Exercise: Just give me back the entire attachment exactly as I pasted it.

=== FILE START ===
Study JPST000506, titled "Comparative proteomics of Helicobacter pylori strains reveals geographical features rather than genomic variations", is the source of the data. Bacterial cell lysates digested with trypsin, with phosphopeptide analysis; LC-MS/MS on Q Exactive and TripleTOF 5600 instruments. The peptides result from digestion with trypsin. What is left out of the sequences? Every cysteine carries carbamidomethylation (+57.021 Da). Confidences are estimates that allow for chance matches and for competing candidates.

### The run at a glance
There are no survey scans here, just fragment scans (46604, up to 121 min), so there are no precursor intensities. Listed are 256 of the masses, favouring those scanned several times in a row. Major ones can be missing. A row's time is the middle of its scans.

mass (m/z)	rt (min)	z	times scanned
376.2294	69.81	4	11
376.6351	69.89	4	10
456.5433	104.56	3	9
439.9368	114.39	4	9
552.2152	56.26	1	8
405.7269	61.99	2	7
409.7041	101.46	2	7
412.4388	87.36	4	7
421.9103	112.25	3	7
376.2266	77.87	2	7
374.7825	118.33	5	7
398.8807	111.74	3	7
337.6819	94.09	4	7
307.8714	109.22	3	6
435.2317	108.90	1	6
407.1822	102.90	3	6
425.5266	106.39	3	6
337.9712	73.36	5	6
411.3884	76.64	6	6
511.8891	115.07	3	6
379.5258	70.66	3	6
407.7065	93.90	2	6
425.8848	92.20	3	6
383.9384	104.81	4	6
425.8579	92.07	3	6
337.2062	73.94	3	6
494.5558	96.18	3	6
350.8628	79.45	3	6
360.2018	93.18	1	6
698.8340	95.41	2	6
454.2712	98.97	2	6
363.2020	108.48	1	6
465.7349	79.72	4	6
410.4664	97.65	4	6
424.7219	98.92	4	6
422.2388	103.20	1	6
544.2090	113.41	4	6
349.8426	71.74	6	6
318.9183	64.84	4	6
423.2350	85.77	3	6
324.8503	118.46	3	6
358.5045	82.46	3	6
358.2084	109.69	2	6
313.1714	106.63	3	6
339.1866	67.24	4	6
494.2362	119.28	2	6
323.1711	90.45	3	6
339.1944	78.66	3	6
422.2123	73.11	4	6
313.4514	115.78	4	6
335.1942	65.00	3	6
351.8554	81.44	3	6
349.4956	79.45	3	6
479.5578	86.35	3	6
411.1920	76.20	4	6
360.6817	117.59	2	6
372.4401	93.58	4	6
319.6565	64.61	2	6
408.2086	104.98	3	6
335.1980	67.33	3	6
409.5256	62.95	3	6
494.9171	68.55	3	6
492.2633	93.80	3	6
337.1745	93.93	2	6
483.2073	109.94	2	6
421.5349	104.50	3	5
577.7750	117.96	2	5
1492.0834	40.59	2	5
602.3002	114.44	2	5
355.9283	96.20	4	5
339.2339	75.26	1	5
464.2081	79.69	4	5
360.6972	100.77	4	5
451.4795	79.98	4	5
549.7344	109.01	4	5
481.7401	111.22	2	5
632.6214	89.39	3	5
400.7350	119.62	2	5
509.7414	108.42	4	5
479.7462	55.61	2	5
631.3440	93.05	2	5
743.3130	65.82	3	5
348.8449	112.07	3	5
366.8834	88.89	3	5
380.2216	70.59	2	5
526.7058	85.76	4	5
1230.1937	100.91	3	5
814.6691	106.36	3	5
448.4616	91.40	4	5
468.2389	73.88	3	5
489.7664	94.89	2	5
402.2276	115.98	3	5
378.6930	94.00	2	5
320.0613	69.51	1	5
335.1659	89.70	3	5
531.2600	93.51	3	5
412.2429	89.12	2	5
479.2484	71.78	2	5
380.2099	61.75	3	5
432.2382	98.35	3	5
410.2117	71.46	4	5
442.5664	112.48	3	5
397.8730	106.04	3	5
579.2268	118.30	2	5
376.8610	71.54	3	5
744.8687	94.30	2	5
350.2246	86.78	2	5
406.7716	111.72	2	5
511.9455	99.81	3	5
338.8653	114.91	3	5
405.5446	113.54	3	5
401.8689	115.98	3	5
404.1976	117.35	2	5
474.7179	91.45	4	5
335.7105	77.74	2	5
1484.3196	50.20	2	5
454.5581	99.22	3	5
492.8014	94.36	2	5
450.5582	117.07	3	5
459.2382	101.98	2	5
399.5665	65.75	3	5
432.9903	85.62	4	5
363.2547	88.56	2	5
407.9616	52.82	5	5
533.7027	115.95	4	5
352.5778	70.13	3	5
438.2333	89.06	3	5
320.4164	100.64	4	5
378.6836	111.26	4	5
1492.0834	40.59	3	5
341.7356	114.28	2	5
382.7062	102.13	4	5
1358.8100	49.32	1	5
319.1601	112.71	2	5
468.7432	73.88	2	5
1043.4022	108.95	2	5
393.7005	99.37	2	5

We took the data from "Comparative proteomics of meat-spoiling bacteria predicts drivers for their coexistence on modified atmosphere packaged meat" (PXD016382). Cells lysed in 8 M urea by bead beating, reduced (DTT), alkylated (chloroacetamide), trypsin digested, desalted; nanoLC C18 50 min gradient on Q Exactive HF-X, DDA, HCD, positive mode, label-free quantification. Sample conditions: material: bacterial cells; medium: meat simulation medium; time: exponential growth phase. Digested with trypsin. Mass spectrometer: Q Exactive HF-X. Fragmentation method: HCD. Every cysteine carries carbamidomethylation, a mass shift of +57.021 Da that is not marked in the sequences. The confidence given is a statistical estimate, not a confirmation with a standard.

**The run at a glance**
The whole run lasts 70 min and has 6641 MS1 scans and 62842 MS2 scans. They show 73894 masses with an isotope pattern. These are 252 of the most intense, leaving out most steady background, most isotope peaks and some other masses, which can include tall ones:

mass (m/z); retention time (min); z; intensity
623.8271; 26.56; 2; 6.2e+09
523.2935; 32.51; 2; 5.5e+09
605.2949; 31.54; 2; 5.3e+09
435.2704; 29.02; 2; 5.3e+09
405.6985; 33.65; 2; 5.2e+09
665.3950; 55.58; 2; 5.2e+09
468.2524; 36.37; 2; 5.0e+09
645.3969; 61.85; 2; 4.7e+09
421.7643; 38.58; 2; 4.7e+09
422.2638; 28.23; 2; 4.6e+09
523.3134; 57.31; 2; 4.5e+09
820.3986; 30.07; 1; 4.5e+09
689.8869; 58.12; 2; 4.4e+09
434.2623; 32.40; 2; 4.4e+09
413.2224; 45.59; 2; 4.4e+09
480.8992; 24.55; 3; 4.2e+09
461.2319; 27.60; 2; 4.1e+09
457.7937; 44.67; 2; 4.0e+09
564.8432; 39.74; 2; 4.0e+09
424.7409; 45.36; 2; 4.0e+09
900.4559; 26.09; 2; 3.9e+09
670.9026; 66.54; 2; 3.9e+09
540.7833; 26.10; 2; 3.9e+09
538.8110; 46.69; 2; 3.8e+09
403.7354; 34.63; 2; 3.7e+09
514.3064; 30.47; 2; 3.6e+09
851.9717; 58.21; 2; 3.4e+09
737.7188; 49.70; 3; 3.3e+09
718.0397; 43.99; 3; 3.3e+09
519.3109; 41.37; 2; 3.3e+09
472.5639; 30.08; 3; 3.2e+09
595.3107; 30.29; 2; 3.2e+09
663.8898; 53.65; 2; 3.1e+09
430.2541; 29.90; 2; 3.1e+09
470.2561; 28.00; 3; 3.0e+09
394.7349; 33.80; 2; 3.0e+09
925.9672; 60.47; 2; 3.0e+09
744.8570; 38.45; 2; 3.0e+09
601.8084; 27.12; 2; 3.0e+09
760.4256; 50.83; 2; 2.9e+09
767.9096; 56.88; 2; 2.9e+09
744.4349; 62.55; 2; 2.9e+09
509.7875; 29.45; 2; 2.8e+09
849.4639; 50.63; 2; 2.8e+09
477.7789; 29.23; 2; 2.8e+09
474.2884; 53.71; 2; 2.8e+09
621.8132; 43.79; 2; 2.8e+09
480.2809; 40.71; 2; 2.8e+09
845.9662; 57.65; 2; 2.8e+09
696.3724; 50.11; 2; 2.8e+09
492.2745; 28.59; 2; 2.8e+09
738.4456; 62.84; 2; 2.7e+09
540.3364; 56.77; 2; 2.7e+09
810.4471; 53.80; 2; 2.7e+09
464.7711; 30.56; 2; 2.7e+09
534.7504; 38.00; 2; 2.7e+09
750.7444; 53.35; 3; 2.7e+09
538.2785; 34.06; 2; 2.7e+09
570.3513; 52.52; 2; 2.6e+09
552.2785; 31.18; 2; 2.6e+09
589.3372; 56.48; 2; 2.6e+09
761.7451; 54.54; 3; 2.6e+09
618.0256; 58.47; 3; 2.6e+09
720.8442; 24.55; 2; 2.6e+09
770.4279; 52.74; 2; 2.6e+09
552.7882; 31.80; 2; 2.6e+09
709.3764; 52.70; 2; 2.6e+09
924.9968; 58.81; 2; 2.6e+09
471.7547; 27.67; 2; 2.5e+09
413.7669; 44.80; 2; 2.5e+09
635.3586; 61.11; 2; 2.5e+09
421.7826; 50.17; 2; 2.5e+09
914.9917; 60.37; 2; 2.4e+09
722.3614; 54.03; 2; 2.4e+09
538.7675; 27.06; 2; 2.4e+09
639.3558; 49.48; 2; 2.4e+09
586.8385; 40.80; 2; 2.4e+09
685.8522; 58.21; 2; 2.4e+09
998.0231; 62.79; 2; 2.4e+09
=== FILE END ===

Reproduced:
Study JPST000506, titled "Comparative proteomics of Helicobacter pylori strains reveals geographical features rather than genomic variations", is the source of the data. Bacterial cell lysates digested with trypsin, with phosphopeptide analysis; LC-MS/MS on Q Exactive and TripleTOF 5600 instruments. The peptides result from digestion with trypsin. What is left out of the sequences? Every cysteine carries carbamidomethylation (+57.021 Da). Confidences are estimates that allow for chance matches and for competing candidates.

### The run at a glance
There are no survey scans here, just fragment scans (46604, up to 121 min), so there are no precursor intensities. Listed are 256 of the masses, favouring those scanned several times in a row. Major ones can be missing. A row's time is the middle of its scans.

mass (m/z)	rt (min)	z	times scanned
376.2294	69.81	4	11
376.6351	69.89	4	10
456.5433	104.56	3	9
439.9368	114.39	4	9
552.2152	56.26	1	8
405.7269	61.99	2	7
409.7041	101.46	2	7
412.4388	87.36	4	7
421.9103	112.25	3	7
376.2266	77.87	2	7
374.7825	118.33	5	7
398.8807	111.74	3	7
337.6819	94.09	4	7
307.8714	109.22	3	6
435.2317	108.90	1	6
407.1822	102.90	3	6
425.5266	106.39	3	6
337.9712	73.36	5	6
411.3884	76.64	6	6
511.8891	115.07	3	6
379.5258	70.66	3	6
407.7065	93.90	2	6
425.8848	92.20	3	6
383.9384	104.81	4	6
425.8579	92.07	3	6
337.2062	73.94	3	6
494.5558	96.18	3	6
350.8628	79.45	3	6
360.2018	93.18	1	6
698.8340	95.41	2	6
454.2712	98.97	2	6
363.2020	108.48	1	6
465.7349	79.72	4	6
410.4664	97.65	4	6
424.7219	98.92	4	6
422.2388	103.20	1	6
544.2090	113.41	4	6
349.8426	71.74	6	6
318.9183	64.84	4	6
423.2350	85.77	3	6
324.8503	118.46	3	6
358.5045	82.46	3	6
358.2084	109.69	2	6
313.1714	106.63	3	6
339.1866	67.24	4	6
494.2362	119.28	2	6
323.1711	90.45	3	6
339.1944	78.66	3	6
422.2123	73.11	4	6
313.4514	115.78	4	6
335.1942	65.00	3	6
351.8554	81.44	3	6
349.4956	79.45	3	6
479.5578	86.35	3	6
411.1920	76.20	4	6
360.6817	117.59	2	6
372.4401	93.58	4	6
319.6565	64.61	2	6
408.2086	104.98	3	6
335.1980	67.33	3	6
409.5256	62.95	3	6
494.9171	68.55	3	6
492.2633	93.80	3	6
337.1745	93.93	2	6
483.2073	109.94	2	6
421.5349	104.50	3	5
577.7750	117.96	2	5
1492.0834	40.59	2	5
602.3002	114.44	2	5
355.9283	96.20	4	5
339.2339	75.26	1	5
464.2081	79.69	4	5
360.6972	100.77	4	5
451.4795	79.98	4	5
549.7344	109.01	4	5
481.7401	111.22	2	5
632.6214	89.39	3	5
400.7350	119.62	2	5
509.7414	108.42	4	5
479.7462	55.61	2	5
631.3440	93.05	2	5
743.3130	65.82	3	5
348.8449	112.07	3	5
366.8834	88.89	3	5
380.2216	70.59	2	5
526.7058	85.76	4	5
1230.1937	100.91	3	5
814.6691	106.36	3	5
448.4616	91.40	4	5
468.2389	73.88	3	5
489.7664	94.89	2	5
402.2276	115.98	3	5
378.6930	94.00	2	5
320.0613	69.51	1	5
335.1659	89.70	3	5
531.2600	93.51	3	5
412.2429	89.12	2	5
479.2484	71.78	2	5
380.2099	61.75	3	5
432.2382	98.35	3	5
410.2117	71.46	4	5
442.5664	112.48	3	5
397.8730	106.04	3	5
579.2268	118.30	2	5
376.8610	71.54	3	5
744.8687	94.30	2	5
350.2246	86.78	2	5
406.7716	111.72	2	5
511.9455	99.81	3	5
338.8653	114.91	3	5
405.5446	113.54	3	5
401.8689	115.98	3	5
404.1976	117.35	2	5
474.7179	91.45	4	5
335.7105	77.74	2	5
1484.3196	50.20	2	5
454.5581	99.22	3	5
492.8014	94.36	2	5
450.5582	117.07	3	5
459.2382	101.98	2	5
399.5665	65.75	3	5
432.9903	85.62	4	5
363.2547	88.56	2	5
407.9616	52.82	5	5
533.7027	115.95	4	5
352.5778	70.13	3	5
438.2333	89.06	3	5
320.4164	100.64	4	5
378.6836	111.26	4	5
1492.0834	40.59	3	5
341.7356	114.28	2	5
382.7062	102.13	4	5
1358.8100	49.32	1	5
319.1601	112.71	2	5
468.7432	73.88	2	5
1043.4022	108.95	2	5
393.7005	99.37	2	5

We took the data from "Comparative proteomics of meat-spoiling bacteria predicts drivers for their coexistence on modified atmosphere packaged meat" (PXD016382). Cells lysed in 8 M urea by bead beating, reduced (DTT), alkylated (chloroacetamide), trypsin digested, desalted; nanoLC C18 50 min gradient on Q Exactive HF-X, DDA, HCD, positive mode, label-free quantification. Sample conditions: material: bacterial cells; medium: meat simulation medium; time: exponential growth phase. Digested with trypsin. Mass spectrometer: Q Exactive HF-X. Fragmentation method: HCD. Every cysteine carries carbamidomethylation, a mass shift of +57.021 Da that is not marked in the sequences. The confidence given is a statistical estimate, not a confirmation with a standard.

**The run at a glance**
The whole run lasts 70 min and has 6641 MS1 scans and 62842 MS2 scans. They show 73894 masses with an isotope pattern. These are 252 of the most intense, leaving out most steady background, most isotope peaks and some other masses, which can include tall ones:

mass (m/z); retention time (min); z; intensity
623.8271; 26.56; 2; 6.2e+09
523.2935; 32.51; 2; 5.5e+09
605.2949; 31.54; 2; 5.3e+09
435.2704; 29.02; 2; 5.3e+09
405.6985; 33.65; 2; 5.2e+09
665.3950; 55.58; 2; 5.2e+09
468.2524; 36.37; 2; 5.0e+09
645.3969; 61.85; 2; 4.7e+09
421.7643; 38.58; 2; 4.7e+09
422.2638; 28.23; 2; 4.6e+09
523.3134; 57.31; 2; 4.5e+09
820.3986; 30.07; 1; 4.5e+09
689.8869; 58.12; 2; 4.4e+09
434.2623; 32.40; 2; 4.4e+09
413.2224; 45.59; 2; 4.4e+09
480.8992; 24.55; 3; 4.2e+09
461.2319; 27.60; 2; 4.1e+09
457.7937; 44.67; 2; 4.0e+09
564.8432; 39.74; 2; 4.0e+09
424.7409; 45.36; 2; 4.0e+09
900.4559; 26.09; 2; 3.9e+09
670.9026; 66.54; 2; 3.9e+09
540.7833; 26.10; 2; 3.9e+09
538.8110; 46.69; 2; 3.8e+09
403.7354; 34.63; 2; 3.7e+09
514.3064; 30.47; 2; 3.6e+09
851.9717; 58.21; 2; 3.4e+09
737.7188; 49.70; 3; 3.3e+09
718.0397; 43.99; 3; 3.3e+09
519.3109; 41.37; 2; 3.3e+09
472.5639; 30.08; 3; 3.2e+09
595.3107; 30.29; 2; 3.2e+09
663.8898; 53.65; 2; 3.1e+09
430.2541; 29.90; 2; 3.1e+09
470.2561; 28.00; 3; 3.0e+09
394.7349; 33.80; 2; 3.0e+09
925.9672; 60.47; 2; 3.0e+09
744.8570; 38.45; 2; 3.0e+09
601.8084; 27.12; 2; 3.0e+09
760.4256; 50.83; 2; 2.9e+09
767.9096; 56.88; 2; 2.9e+09
744.4349; 62.55; 2; 2.9e+09
509.7875; 29.45; 2; 2.8e+09
849.4639; 50.63; 2; 2.8e+09
477.7789; 29.23; 2; 2.8e+09
474.2884; 53.71; 2; 2.8e+09
621.8132; 43.79; 2; 2.8e+09
480.2809; 40.71; 2; 2.8e+09
845.9662; 57.65; 2; 2.8e+09
696.3724; 50.11; 2; 2.8e+09
492.2745; 28.59; 2; 2.8e+09
738.4456; 62.84; 2; 2.7e+09
540.3364; 56.77; 2; 2.7e+09
810.4471; 53.80; 2; 2.7e+09
464.7711; 30.56; 2; 2.7e+09
534.7504; 38.00; 2; 2.7e+09
750.7444; 53.35; 3; 2.7e+09
538.2785; 34.06; 2; 2.7e+09
570.3513; 52.52; 2; 2.6e+09
552.2785; 31.18; 2; 2.6e+09
589.3372; 56.48; 2; 2.6e+09
761.7451; 54.54; 3; 2.6e+09
618.0256; 58.47; 3; 2.6e+09
720.8442; 24.55; 2; 2.6e+09
770.4279; 52.74; 2; 2.6e+09
552.7882; 31.80; 2; 2.6e+09
709.3764; 52.70; 2; 2.6e+09
924.9968; 58.81; 2; 2.6e+09
471.7547; 27.67; 2; 2.5e+09
413.7669; 44.80; 2; 2.5e+09
635.3586; 61.11; 2; 2.5e+09
421.7826; 50.17; 2; 2.5e+09
914.9917; 60.37; 2; 2.4e+09
722.3614; 54.03; 2; 2.4e+09
538.7675; 27.06; 2; 2.4e+09
639.3558; 49.48; 2; 2.4e+09
586.8385; 40.80; 2; 2.4e+09
685.8522; 58.21; 2; 2.4e+09
998.0231; 62.79; 2; 2.4e+09